How the Ladybug got its name . . .  by Bonnie T.  Barry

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How the Ladybug got its name . . . by 

I don’t know if this is factual, fictional, or a bit of each, but the most commonly circulated story about how the ladybug got its name is quite interesting. According to that account, quite a long time ago in Europe, a small farming village was experiencing unprecedented problems with insects that kept devouring the crops. Faced with certain ruin, the peasants fell to their knees and began to beg the intercession of the Blessed Virgin Mary to send help in their calamity. Their simple faith was soon rewarded. The farmers began to notice a change in the crops. The dying foliage started to revitalize and greenness once again appeared on the landscape. Something was definitely reversing the devastation. As they looked closer, the farmers noticed small red bugs with black dots festooning their tiny concave, shell-like, bodies. Like soldiers called in to battle, they were eating the culprits—destructive aphids. “Our Lady’s bugs, Our Lady’s beetles,” the grateful villagers proclaimed. Eventually, as the small insects became a familiar part of their lives, the people shortened their name to ladybugs, the term by which they are still known today and perhaps one of the reasons why they are so well-loved. Whatever the case, ladybugs are the allies of farmers; they are tiny soldiers that patrol the fields making sure there will be food on the table for everyone.


  • jesika
    jesikaalmost 7 years ago

    I don’t know if this is true, but it’s a very pleasing story.
    Sadly, not ALL Ladybirds(bugs) are our friends.
    The Harlequin Ladybird was deliberately introduced into the USA about 20 years ago as a biological pesticide and now amounts to 20% of all Ladybirds.
    In Britain in just 3 years, it has been seen as far north as Scotland.
    It has a much longer season than native species, will happily eat native species and also the eggs of moths, butterflies and any other insects it can find.
    It is devious and sneaky and disguises itself to look like native species.
    Cambridge University is researching ways to reduce the impact of this invader.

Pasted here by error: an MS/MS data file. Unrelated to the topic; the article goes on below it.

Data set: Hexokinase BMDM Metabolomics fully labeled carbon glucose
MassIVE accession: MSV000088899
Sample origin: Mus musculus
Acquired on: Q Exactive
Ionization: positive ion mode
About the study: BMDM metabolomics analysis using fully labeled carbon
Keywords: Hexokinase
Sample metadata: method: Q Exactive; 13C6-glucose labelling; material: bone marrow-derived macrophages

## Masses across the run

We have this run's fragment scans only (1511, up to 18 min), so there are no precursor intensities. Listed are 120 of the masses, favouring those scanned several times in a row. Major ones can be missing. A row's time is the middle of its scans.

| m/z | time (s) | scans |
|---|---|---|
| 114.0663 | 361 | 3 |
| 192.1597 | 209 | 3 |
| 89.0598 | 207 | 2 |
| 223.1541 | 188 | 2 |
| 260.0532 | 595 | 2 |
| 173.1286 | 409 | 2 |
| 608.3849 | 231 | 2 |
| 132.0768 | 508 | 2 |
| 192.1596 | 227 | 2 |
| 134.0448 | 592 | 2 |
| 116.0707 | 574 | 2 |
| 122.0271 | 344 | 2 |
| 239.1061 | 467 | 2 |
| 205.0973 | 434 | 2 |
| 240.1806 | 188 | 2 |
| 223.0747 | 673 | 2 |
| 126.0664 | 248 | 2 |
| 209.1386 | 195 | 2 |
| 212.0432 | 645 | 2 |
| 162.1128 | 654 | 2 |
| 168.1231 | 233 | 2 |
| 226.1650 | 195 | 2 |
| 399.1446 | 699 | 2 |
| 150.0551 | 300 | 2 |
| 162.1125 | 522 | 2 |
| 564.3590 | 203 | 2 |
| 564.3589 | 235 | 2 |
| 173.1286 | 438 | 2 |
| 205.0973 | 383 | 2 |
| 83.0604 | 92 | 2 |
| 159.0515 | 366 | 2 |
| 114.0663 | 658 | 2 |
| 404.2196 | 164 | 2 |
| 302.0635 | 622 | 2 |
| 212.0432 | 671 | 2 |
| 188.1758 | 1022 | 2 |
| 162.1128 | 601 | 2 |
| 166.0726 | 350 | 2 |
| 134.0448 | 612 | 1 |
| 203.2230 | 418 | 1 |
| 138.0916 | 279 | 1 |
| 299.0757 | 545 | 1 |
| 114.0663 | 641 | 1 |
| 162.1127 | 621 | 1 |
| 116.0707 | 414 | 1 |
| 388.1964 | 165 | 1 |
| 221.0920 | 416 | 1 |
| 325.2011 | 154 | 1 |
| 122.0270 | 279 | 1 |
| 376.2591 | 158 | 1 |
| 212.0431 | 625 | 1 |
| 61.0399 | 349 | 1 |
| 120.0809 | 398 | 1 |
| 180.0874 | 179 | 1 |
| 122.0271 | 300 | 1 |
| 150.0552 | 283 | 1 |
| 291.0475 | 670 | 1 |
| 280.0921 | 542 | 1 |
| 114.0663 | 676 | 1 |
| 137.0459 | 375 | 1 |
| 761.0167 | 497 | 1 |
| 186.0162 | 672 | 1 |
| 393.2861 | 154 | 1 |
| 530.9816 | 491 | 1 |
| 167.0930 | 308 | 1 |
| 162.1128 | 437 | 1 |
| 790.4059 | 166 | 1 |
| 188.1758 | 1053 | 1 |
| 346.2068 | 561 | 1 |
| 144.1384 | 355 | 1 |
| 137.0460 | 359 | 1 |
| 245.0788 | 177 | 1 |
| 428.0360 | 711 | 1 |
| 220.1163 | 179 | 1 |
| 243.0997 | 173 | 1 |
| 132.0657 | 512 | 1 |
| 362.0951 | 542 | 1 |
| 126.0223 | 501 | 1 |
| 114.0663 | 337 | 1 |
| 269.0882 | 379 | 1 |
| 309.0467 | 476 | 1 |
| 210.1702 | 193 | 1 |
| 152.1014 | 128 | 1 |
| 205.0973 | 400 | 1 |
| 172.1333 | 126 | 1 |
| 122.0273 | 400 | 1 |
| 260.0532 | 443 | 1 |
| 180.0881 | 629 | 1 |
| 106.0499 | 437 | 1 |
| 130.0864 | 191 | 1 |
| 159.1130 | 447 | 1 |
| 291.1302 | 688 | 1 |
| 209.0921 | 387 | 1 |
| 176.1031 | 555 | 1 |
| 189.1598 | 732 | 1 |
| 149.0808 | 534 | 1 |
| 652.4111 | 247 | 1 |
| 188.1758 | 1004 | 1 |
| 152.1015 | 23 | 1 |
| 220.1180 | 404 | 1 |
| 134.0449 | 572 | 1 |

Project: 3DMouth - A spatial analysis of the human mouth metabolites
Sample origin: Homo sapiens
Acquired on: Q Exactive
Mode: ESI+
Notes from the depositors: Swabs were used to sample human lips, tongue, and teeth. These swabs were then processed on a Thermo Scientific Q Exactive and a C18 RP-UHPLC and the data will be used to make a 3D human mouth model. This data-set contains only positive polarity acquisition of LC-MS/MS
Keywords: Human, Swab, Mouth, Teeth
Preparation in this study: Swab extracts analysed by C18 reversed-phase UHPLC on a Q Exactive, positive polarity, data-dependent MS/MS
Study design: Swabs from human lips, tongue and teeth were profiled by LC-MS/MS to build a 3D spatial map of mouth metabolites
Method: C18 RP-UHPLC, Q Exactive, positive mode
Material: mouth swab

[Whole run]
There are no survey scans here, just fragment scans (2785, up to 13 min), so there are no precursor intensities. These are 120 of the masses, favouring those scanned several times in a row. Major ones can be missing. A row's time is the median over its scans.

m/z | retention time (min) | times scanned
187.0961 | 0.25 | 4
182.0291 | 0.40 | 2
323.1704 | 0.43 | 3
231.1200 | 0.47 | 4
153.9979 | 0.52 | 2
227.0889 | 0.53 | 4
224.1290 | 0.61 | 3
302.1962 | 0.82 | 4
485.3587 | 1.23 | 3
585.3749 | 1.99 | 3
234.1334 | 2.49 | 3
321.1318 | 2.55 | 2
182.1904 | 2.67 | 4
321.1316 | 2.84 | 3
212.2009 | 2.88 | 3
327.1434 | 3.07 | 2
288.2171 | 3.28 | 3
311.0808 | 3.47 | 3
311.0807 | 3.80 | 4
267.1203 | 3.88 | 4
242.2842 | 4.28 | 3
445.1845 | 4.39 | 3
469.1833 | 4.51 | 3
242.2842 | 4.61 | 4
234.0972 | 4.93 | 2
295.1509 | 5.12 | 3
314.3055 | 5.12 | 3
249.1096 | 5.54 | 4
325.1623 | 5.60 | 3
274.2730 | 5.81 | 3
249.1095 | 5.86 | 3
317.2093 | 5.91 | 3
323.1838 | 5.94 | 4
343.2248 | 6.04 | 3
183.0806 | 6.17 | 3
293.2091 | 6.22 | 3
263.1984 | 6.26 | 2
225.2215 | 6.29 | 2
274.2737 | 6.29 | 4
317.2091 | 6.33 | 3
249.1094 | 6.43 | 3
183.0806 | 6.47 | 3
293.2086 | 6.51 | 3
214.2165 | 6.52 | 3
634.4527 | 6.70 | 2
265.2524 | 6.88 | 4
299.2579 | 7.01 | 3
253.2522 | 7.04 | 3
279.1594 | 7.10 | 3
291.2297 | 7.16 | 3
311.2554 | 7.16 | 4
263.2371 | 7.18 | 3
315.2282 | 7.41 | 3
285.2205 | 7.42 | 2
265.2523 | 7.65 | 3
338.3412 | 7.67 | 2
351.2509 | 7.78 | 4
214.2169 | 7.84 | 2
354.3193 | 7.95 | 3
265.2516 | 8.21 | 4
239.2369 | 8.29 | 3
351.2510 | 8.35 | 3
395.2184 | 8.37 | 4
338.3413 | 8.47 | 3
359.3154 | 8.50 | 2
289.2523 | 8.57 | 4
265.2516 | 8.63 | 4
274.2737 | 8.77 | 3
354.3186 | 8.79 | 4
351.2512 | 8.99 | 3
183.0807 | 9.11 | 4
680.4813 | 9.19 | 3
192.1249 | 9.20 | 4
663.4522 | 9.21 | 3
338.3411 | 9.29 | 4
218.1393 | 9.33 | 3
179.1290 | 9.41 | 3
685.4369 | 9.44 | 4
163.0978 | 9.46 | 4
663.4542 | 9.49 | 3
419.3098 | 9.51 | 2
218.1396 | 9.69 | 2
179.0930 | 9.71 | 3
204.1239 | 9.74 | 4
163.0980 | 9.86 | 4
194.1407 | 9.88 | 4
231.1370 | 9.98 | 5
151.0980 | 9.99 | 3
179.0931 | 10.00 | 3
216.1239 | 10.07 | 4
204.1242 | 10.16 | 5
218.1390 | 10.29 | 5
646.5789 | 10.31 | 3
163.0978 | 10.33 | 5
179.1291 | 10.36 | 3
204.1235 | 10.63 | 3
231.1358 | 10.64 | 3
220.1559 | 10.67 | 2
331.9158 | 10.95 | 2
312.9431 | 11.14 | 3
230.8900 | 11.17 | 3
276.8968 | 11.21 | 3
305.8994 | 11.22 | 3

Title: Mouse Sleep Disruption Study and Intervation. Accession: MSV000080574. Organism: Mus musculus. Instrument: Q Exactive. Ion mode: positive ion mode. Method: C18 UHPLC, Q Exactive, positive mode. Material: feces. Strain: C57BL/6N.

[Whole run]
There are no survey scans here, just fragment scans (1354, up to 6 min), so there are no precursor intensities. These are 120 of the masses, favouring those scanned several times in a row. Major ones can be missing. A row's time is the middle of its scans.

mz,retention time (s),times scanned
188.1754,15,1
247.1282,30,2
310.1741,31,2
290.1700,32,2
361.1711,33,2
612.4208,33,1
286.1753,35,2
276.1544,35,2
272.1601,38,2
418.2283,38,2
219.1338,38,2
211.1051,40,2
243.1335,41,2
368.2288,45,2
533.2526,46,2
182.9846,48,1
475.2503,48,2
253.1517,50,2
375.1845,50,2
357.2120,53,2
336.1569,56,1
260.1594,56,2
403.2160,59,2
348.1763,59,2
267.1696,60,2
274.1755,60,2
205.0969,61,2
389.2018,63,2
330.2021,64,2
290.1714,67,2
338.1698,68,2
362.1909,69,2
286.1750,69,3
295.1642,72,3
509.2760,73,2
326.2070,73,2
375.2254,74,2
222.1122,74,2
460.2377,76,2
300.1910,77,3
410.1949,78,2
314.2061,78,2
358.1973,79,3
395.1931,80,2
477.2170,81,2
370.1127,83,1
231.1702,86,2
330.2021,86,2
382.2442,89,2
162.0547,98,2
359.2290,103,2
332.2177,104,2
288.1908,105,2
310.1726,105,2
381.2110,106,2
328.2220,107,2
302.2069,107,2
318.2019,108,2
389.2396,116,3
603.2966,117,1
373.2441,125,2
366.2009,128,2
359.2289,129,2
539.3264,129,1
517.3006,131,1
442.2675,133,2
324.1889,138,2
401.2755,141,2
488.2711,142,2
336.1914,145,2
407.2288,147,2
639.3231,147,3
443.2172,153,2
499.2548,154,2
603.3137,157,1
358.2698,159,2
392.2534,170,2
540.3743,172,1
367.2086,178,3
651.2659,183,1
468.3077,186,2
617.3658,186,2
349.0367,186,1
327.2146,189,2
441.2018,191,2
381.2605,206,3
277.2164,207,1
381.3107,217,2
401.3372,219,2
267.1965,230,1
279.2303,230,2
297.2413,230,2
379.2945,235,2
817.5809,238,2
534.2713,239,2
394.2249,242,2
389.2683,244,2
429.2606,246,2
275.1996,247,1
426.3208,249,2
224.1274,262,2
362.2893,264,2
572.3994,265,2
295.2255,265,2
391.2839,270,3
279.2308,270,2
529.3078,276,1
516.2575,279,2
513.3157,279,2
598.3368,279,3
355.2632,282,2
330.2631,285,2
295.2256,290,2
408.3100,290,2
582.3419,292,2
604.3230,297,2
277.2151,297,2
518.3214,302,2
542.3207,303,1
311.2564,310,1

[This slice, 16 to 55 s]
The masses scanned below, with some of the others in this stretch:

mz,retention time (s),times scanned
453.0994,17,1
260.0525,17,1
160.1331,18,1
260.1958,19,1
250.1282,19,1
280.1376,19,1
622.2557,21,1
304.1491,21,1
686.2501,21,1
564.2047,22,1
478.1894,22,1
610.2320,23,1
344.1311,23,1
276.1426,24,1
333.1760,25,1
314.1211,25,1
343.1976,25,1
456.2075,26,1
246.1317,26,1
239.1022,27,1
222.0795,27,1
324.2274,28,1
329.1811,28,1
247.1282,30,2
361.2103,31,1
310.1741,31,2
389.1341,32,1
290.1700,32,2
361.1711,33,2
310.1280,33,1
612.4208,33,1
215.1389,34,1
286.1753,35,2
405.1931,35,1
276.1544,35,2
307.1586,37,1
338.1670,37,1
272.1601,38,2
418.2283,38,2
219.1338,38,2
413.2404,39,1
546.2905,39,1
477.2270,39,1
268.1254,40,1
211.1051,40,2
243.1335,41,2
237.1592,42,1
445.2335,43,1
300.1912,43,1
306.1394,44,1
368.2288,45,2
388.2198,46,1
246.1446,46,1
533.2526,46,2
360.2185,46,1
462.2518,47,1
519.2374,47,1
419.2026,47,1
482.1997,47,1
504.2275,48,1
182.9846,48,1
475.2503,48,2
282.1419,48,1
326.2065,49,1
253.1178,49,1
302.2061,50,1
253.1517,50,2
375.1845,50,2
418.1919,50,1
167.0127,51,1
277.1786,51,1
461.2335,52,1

Yours is a wonderful story, Bonnie, mine less so. Hopefully, YOUR Ladybirds will prevail.

  • Thanks for that expanded view, Jesika. There’s always the other side of the coin, isn’t there?

    – Bonnie T. Barry

  • loramae
    loramaealmost 7 years ago

    Always the teacher…lol Interesting story! Beautiful Collab

  • Thanks, Lora Mae. This story has always fascinated me. I wrote it after reading an article years ago and coupled it with this photo I took of a ladybug on a clover blossom. The story may have elements of the legend in it, but there is a lovely seed of Divine Provision in it that is totally truthful!

    – Bonnie T. Barry

  • GailD
    GailDalmost 7 years ago

    Interesting story.
    Great pic of the Ladybeetle(bug). Good clear detail & colours.

  • Thank you, Gail, for taking the time to notice and comment. I really do appreciate your kind words.

    – Bonnie T. Barry

  • budrfli
    budrflialmost 7 years ago

    and one of my favorite creatures, guess we know why now :O) thank you for sharing as you do so well!

  • Ellen van Deelen
    Ellen van Deelenalmost 7 years ago

    This is really beautifully done! Also good photo of the ladybug which i like a lot! (Thanks for your friendly comment)

  • Debbie Sickler
    Debbie Sickleralmost 7 years ago

    Thanks for the interesting background story. I like how you’ve presented it with your photo. :)

  • Lensman2008
    Lensman2008over 6 years ago

    Whichever way you view it, a nice little story, however, I also echo jesika’s sentiments about the Harlequin Ladybird.

  • John Hooton
    John Hootonover 6 years ago

    Ladybug is an Americanisation of the European word Ladybird. Why lady ‘bird’ you may ask. Well, the origin of the name as related is true regarding ‘Our Lady’ but who usually ate the insects? Birds of course, and that is why the name Ladybird was adopted.

    The Harlequin is indeed a pest. To view several varieties of this very invasive species click here

  • Marriet
    Marrietover 3 years ago

    Sweet story.

    Did you know that GMO corn crops, now grown in the US, actually kill ladybugs? Check out this link

  • Maree  Clarkson
    Maree Clarksonover 3 years ago

    Beautiful story for a beautiful little bug Bonnie! Now, if farmers would just trust nature once more and give up insecticides, which kills many of these useful little bugs, the world would be all the better for it! Is the capture Yours? It’s great!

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